One of the leaders in connected car services and transportation analytics, Inrix, has published research on the worst traffic hotspots in the USA, ranking them by ‘impact factor’, and estimating their economic costs.
Using its Roadway Analytics system, a cloud-based traffic analysis tool, Inrix identified and ranked 108,000 traffic hotspots in the 25 most congested cities in the USA identified by the company’s Global Traffic Scorecard. The ranking was determined by an ‘Impact Factor’, which is based on the duration, length and frequency of traffic jams. The Impact Factor score enabled Inrix Research to estimate the economic costs in terms of wasted time, lost fuel and carbon emissions over the next decade, and provided a metric to analyze the health of the transportation network within each city or metropolitan area.
Inrix provided an in-depth look at the 25 most-congested cities, analyzing the hotspots from March through April, 2017. The study revealed:
• New York had more traffic hotspots than any other city (13,608), costing drivers US$64bn by 2026 due to wasted time, fuel and emissions;
• Los Angeles, which tops the overall Impact Factor ranking, due to the severity as well as the high number of hotspots (10,385), has 10 of the 25 worst traffic hotspots, costing drivers an estimated US$91bn over the next 10 years;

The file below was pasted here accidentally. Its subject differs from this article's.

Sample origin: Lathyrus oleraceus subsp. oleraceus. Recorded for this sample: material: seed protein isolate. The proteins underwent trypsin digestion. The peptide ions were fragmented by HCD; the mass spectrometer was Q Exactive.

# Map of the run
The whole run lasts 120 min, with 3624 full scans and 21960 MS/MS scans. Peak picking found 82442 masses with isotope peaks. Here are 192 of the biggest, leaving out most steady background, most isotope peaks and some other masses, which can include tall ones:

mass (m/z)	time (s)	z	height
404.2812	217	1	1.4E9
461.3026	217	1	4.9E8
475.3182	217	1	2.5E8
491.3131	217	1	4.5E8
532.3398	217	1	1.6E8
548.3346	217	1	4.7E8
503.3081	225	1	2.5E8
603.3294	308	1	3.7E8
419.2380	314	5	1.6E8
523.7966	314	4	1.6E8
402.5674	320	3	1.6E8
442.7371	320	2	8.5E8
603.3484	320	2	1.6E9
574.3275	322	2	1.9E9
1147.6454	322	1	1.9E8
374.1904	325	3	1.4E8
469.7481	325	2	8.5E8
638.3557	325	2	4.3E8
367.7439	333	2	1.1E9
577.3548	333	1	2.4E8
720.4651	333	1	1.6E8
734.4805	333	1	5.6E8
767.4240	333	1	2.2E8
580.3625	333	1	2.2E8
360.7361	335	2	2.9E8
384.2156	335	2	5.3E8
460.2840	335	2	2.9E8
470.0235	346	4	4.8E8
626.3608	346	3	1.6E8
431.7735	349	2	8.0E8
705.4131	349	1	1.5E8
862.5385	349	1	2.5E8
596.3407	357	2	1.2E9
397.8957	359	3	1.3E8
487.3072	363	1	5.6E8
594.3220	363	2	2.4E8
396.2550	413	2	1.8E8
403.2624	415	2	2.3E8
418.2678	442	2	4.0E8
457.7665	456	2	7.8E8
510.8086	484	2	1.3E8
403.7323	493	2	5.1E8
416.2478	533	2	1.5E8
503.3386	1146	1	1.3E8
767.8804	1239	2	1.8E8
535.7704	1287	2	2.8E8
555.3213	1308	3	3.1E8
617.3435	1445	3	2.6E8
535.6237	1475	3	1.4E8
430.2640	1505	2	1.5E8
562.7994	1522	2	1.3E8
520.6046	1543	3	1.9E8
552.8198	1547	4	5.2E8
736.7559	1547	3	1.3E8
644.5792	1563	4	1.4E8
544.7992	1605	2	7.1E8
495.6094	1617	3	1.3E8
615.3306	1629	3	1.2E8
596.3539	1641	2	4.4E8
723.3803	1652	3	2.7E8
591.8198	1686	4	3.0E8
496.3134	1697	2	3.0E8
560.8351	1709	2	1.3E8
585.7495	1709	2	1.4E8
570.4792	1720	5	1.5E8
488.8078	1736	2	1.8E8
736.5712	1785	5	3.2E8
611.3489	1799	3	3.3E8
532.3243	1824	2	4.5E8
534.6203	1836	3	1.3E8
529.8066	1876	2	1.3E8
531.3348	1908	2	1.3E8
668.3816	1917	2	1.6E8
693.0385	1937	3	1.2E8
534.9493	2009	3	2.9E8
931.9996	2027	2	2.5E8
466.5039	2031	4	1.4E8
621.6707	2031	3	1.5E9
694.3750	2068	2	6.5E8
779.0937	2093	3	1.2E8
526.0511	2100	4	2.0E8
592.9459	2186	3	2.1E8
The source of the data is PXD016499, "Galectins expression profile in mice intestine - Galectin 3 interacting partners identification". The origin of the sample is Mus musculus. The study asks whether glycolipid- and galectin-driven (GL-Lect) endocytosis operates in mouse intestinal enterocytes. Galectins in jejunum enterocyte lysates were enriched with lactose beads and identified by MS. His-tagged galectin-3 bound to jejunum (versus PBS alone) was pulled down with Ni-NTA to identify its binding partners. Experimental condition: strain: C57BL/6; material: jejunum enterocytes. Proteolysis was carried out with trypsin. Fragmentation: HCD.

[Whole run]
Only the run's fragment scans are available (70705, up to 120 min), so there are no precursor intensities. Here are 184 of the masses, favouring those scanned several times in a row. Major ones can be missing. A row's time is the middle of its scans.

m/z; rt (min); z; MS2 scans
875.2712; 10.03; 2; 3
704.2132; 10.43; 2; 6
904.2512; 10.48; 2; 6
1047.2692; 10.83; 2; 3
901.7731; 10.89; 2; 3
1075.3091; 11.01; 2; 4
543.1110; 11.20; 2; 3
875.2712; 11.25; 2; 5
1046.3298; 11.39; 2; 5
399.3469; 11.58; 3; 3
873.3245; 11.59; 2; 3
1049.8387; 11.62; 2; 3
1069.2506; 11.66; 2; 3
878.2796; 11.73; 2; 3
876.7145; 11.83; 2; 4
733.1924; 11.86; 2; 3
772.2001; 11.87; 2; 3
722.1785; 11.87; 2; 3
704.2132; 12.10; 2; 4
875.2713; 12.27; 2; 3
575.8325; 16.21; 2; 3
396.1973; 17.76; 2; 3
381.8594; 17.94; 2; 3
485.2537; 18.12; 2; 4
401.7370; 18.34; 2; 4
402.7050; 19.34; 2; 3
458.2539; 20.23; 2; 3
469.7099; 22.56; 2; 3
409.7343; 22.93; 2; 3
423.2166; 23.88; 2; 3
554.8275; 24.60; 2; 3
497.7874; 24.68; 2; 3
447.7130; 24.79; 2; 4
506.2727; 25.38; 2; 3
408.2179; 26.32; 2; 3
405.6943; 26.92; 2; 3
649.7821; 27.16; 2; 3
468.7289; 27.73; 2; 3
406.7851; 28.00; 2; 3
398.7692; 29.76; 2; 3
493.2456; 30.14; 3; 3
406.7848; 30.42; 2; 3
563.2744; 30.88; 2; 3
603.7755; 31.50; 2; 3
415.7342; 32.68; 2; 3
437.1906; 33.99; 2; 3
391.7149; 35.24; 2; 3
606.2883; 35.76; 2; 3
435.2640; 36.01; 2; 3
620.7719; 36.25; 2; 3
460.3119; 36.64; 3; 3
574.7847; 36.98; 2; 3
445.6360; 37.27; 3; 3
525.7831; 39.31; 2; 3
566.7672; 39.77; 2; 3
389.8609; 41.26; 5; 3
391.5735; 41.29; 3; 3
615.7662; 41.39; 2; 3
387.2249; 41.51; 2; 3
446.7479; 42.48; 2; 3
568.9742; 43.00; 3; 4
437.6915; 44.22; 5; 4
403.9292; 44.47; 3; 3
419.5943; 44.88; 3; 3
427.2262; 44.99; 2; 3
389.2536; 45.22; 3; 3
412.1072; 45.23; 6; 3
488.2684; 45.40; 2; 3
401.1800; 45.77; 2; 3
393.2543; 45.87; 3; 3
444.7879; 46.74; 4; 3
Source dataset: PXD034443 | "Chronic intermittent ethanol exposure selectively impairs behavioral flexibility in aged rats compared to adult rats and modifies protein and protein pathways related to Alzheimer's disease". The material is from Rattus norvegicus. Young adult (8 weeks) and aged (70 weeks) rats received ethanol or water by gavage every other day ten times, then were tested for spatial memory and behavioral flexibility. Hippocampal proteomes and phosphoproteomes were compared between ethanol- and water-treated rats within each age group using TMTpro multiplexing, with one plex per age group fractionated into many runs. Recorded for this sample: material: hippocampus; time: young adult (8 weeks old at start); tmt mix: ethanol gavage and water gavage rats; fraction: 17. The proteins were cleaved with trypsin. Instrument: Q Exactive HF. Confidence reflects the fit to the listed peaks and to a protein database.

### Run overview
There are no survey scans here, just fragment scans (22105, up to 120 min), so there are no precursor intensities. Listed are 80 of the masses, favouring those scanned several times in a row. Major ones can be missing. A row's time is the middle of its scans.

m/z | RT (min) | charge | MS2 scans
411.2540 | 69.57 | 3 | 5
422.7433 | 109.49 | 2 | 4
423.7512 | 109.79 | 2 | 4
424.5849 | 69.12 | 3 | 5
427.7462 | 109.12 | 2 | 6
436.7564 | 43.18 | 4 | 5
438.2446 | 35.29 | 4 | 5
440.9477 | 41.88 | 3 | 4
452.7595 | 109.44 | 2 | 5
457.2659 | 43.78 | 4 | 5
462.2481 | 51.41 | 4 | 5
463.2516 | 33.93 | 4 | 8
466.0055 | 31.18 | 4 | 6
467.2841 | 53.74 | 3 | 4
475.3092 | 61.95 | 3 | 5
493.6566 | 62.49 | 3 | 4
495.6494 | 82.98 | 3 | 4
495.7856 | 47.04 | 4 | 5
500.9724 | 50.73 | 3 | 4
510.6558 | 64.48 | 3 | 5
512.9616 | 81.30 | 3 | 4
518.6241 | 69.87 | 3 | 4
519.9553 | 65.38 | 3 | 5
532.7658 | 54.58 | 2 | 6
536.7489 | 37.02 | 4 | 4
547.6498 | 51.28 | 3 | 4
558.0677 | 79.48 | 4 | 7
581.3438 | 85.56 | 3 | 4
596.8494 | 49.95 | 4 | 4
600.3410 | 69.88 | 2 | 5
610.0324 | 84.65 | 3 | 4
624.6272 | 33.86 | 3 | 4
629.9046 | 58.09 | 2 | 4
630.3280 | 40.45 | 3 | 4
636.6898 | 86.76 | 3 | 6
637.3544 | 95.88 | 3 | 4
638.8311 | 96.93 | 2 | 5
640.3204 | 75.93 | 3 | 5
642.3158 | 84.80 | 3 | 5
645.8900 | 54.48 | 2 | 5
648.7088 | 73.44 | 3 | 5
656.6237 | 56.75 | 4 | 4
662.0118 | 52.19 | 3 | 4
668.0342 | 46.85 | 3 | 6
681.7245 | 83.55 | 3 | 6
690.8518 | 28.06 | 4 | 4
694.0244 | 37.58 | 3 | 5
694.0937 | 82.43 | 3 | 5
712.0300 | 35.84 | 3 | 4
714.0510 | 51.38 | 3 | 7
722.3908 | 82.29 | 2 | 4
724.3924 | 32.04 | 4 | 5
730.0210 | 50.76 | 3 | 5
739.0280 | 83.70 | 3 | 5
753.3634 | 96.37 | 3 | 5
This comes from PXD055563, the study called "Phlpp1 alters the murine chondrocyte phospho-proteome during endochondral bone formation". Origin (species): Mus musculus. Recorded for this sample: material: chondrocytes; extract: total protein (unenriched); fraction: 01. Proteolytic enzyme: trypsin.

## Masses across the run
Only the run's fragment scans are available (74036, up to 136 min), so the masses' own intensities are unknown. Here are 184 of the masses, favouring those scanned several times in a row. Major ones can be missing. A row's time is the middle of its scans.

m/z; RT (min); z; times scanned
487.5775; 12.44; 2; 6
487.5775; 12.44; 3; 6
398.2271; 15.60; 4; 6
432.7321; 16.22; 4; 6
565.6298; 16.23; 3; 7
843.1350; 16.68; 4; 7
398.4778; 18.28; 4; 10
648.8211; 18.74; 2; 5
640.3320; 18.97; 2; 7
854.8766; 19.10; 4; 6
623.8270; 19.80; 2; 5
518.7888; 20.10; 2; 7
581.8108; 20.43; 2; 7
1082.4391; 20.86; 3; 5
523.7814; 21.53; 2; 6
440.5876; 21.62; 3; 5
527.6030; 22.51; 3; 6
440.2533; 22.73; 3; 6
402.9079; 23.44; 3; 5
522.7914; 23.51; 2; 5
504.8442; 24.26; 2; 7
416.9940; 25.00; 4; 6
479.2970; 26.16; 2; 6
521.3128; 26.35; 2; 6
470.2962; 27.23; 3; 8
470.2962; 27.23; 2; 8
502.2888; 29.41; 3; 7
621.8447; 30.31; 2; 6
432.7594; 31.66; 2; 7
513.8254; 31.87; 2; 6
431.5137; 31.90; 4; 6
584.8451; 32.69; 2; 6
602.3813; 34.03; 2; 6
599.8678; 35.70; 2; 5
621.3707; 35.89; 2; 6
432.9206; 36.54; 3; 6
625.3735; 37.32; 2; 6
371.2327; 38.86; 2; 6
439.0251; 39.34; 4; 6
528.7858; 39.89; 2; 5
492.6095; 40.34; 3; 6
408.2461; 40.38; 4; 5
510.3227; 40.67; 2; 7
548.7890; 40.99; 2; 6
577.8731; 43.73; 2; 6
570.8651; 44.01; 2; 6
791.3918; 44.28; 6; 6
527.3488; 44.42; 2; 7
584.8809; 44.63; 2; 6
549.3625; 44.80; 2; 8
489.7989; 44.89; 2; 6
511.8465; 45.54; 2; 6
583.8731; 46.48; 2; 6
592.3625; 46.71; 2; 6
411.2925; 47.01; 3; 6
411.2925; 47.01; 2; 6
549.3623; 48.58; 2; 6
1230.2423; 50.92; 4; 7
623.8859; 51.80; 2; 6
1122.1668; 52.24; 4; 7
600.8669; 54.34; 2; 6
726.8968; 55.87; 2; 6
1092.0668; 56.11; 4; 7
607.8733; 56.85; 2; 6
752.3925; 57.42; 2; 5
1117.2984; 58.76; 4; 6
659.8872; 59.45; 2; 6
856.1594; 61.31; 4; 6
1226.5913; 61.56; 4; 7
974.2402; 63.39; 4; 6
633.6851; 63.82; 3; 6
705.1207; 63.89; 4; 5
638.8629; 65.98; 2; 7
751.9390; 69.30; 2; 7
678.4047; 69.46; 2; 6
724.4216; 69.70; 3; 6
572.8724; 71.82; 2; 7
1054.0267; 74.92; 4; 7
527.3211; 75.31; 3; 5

• The I-95 in the Washington DC region was the worst overall traffic hotspot, which caused 1,384 traffic jams over the study period, stretching 6.47 miles (10.4km) and lasting 33 minutes on average;
• Initiatives, such as the Illinois Tollway congestion relief project on I-90, are proving successful at increasing speeds.
Inrix Roadway Analytics is a cloud-based, on-demand traffic analysis tool available in 47 countries across North America, Europe and the Middle East. It provides transportation agencies with easy access to powerful road analysis and insights stemming from the company’s highly-granular XD segments. The tool allows transportation planners and government agencies to use big data to monitor changes in traffic patterns, target improvements to maximize benefits, and produce visualizations to convey important information to decision makers. With historical data and multi-year trend analysis, in the USA, Roadway Analytics is being used to assist with setting and tracking progress against new federally-required mobility performance targets.
“Many cities are calling for increased transportation infrastructure spending to fix ailing roads, bridges and transit networks,” said Bob Pishue, senior economist at Inrix. “By identifying traffic hotspots and analyzing their root causes, cities can effectively combat congestion and maximize present and future investments.”